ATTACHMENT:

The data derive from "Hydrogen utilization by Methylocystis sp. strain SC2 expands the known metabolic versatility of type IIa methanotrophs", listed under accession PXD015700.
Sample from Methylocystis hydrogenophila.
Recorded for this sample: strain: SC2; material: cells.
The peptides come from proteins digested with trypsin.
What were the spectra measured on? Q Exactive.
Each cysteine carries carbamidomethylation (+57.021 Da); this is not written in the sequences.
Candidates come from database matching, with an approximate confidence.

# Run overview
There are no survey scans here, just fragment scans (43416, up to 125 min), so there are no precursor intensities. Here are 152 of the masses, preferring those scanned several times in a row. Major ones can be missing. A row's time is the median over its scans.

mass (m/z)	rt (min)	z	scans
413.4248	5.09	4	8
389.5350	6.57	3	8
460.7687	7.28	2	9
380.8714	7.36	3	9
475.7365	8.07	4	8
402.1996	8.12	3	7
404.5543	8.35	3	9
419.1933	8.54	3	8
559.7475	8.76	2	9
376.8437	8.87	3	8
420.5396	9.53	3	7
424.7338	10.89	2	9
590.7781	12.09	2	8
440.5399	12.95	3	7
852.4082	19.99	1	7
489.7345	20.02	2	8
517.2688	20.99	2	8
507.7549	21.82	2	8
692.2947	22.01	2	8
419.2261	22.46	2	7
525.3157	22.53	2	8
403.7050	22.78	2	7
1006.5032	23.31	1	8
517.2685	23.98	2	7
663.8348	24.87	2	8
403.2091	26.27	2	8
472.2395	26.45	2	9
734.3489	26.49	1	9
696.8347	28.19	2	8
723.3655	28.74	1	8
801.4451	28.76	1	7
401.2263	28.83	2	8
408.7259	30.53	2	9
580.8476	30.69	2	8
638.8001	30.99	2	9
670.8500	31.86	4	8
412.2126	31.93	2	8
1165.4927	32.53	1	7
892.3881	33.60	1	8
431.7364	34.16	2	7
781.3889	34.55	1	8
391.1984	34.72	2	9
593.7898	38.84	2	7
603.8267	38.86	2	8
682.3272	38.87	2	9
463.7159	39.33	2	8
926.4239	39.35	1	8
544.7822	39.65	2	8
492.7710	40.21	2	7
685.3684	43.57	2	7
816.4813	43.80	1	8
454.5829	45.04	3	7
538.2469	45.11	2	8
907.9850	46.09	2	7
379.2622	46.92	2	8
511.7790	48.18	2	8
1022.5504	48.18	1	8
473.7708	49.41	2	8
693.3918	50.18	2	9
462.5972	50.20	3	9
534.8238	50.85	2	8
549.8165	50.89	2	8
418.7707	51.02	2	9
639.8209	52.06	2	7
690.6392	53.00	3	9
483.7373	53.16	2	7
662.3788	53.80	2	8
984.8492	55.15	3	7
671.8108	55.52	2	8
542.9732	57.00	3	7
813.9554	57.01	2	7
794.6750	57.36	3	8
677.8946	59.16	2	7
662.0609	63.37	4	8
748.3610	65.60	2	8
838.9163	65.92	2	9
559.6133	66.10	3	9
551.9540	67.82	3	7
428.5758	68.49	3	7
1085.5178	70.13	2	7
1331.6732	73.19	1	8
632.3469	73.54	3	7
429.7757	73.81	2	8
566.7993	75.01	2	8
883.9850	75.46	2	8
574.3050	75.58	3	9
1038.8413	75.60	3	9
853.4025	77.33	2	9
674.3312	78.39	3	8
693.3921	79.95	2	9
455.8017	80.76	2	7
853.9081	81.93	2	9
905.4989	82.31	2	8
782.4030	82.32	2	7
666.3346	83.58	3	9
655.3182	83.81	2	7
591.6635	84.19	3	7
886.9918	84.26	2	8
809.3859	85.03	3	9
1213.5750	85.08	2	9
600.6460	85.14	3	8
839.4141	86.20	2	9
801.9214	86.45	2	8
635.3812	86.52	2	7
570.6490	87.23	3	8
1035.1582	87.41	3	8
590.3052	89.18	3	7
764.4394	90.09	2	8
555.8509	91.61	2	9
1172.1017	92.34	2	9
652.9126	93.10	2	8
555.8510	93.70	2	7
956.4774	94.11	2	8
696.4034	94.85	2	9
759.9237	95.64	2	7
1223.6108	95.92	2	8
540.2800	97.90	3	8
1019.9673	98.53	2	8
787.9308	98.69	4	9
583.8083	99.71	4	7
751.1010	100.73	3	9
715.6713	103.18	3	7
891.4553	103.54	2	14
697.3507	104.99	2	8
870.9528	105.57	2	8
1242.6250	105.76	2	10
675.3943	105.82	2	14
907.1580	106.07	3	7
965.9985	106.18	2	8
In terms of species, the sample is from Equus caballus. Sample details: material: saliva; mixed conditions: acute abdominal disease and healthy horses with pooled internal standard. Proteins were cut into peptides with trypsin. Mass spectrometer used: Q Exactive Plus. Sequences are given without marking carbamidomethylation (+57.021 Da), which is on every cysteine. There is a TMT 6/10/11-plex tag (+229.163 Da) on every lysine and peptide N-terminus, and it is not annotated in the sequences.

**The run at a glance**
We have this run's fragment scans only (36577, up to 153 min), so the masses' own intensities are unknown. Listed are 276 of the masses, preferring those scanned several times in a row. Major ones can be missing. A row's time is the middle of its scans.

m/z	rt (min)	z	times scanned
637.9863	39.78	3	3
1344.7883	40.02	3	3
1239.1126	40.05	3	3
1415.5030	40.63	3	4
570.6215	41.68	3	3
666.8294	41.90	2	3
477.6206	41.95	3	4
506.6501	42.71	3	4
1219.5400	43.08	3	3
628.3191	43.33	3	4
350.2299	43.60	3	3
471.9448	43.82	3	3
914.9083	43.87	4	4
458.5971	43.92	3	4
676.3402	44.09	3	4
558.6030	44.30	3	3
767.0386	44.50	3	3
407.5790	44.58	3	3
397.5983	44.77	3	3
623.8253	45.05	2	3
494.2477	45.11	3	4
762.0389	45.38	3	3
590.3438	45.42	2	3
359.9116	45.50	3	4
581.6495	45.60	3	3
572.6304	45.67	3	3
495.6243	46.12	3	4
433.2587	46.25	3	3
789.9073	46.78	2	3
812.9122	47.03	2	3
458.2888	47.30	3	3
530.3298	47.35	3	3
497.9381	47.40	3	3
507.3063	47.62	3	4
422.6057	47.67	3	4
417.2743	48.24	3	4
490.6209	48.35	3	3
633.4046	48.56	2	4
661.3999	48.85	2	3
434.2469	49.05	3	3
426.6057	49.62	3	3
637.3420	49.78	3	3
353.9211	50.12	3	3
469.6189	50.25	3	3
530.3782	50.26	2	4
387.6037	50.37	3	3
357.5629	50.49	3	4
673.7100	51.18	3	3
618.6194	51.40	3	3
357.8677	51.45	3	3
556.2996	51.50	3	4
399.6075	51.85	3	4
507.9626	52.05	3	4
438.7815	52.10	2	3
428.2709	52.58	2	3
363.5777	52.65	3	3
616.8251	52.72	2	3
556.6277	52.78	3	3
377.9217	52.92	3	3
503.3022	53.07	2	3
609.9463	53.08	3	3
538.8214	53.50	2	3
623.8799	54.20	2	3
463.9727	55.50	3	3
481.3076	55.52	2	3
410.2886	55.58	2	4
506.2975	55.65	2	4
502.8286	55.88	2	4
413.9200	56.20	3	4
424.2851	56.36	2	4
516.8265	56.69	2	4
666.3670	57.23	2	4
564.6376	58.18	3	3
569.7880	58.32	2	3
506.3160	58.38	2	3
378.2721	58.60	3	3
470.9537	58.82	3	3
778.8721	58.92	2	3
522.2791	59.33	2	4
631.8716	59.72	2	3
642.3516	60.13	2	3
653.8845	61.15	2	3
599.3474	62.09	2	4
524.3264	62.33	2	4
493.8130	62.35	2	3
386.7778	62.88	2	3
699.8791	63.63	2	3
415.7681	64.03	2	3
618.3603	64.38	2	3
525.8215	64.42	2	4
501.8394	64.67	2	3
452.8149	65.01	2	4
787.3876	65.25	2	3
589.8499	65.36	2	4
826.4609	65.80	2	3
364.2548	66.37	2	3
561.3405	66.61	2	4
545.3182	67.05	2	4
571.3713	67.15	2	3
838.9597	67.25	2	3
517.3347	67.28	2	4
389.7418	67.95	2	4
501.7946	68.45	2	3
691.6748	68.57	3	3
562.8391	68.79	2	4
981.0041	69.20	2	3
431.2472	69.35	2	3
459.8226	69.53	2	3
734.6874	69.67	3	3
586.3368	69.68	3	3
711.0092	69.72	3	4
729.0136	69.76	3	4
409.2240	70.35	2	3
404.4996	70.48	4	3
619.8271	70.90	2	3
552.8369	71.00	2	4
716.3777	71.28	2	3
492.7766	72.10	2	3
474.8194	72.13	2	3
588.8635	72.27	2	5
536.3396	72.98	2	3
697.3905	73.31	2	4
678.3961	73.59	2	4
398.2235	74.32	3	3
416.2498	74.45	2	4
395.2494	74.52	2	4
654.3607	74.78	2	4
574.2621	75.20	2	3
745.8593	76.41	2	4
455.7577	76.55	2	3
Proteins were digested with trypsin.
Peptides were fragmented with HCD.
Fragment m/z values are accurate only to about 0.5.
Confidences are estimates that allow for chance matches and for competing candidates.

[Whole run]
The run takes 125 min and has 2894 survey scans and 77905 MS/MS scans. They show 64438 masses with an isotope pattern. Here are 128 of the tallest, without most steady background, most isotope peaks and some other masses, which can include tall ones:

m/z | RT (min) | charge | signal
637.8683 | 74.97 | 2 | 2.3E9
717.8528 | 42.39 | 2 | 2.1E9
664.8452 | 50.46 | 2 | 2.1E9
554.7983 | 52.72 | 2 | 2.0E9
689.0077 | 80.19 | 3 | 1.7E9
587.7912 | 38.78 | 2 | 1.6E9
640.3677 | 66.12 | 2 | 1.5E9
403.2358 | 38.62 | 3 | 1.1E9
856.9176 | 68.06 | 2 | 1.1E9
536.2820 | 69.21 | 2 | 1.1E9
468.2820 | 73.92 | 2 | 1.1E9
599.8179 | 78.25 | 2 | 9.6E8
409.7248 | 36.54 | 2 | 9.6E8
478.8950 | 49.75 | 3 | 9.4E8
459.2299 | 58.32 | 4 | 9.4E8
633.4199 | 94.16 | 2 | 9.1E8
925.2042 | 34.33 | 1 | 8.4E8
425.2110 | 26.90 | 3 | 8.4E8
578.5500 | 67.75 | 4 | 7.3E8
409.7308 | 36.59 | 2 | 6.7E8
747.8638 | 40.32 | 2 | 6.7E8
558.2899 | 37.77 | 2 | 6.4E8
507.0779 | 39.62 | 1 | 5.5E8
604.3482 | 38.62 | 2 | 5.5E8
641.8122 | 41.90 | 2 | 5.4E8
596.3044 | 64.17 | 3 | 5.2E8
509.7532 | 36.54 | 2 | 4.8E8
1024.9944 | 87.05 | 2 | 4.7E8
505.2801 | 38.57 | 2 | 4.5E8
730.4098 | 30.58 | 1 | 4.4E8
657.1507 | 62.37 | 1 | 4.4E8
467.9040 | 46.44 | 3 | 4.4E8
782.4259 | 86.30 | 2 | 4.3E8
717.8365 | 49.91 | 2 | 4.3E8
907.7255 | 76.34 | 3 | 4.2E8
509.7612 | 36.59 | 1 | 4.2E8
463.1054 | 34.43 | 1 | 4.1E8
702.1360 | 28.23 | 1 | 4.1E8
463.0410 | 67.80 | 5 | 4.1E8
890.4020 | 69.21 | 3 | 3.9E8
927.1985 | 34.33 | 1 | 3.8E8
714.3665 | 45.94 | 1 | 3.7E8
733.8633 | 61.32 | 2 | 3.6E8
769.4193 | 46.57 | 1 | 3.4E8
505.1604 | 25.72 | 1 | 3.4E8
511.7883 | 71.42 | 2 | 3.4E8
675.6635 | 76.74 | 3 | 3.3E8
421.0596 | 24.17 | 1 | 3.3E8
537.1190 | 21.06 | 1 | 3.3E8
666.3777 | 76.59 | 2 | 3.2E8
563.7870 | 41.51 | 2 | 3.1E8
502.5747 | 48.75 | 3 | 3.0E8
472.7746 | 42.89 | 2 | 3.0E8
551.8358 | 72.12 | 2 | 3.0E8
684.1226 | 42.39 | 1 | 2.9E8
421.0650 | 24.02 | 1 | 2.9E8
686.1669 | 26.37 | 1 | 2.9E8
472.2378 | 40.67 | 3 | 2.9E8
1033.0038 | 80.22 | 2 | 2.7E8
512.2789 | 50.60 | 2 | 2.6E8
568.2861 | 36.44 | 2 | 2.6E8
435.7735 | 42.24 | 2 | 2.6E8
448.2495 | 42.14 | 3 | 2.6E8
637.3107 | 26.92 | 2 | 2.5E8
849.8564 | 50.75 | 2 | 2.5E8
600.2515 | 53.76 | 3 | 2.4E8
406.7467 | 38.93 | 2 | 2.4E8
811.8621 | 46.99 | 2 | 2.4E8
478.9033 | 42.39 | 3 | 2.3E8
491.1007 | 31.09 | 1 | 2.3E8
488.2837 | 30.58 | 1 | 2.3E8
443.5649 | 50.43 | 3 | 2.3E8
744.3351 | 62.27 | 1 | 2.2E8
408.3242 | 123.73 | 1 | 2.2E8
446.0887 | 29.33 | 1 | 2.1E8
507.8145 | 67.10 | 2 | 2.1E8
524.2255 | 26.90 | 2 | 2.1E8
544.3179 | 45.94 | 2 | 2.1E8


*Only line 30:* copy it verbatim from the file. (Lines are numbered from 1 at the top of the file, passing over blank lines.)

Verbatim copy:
419.2261	22.46	2	7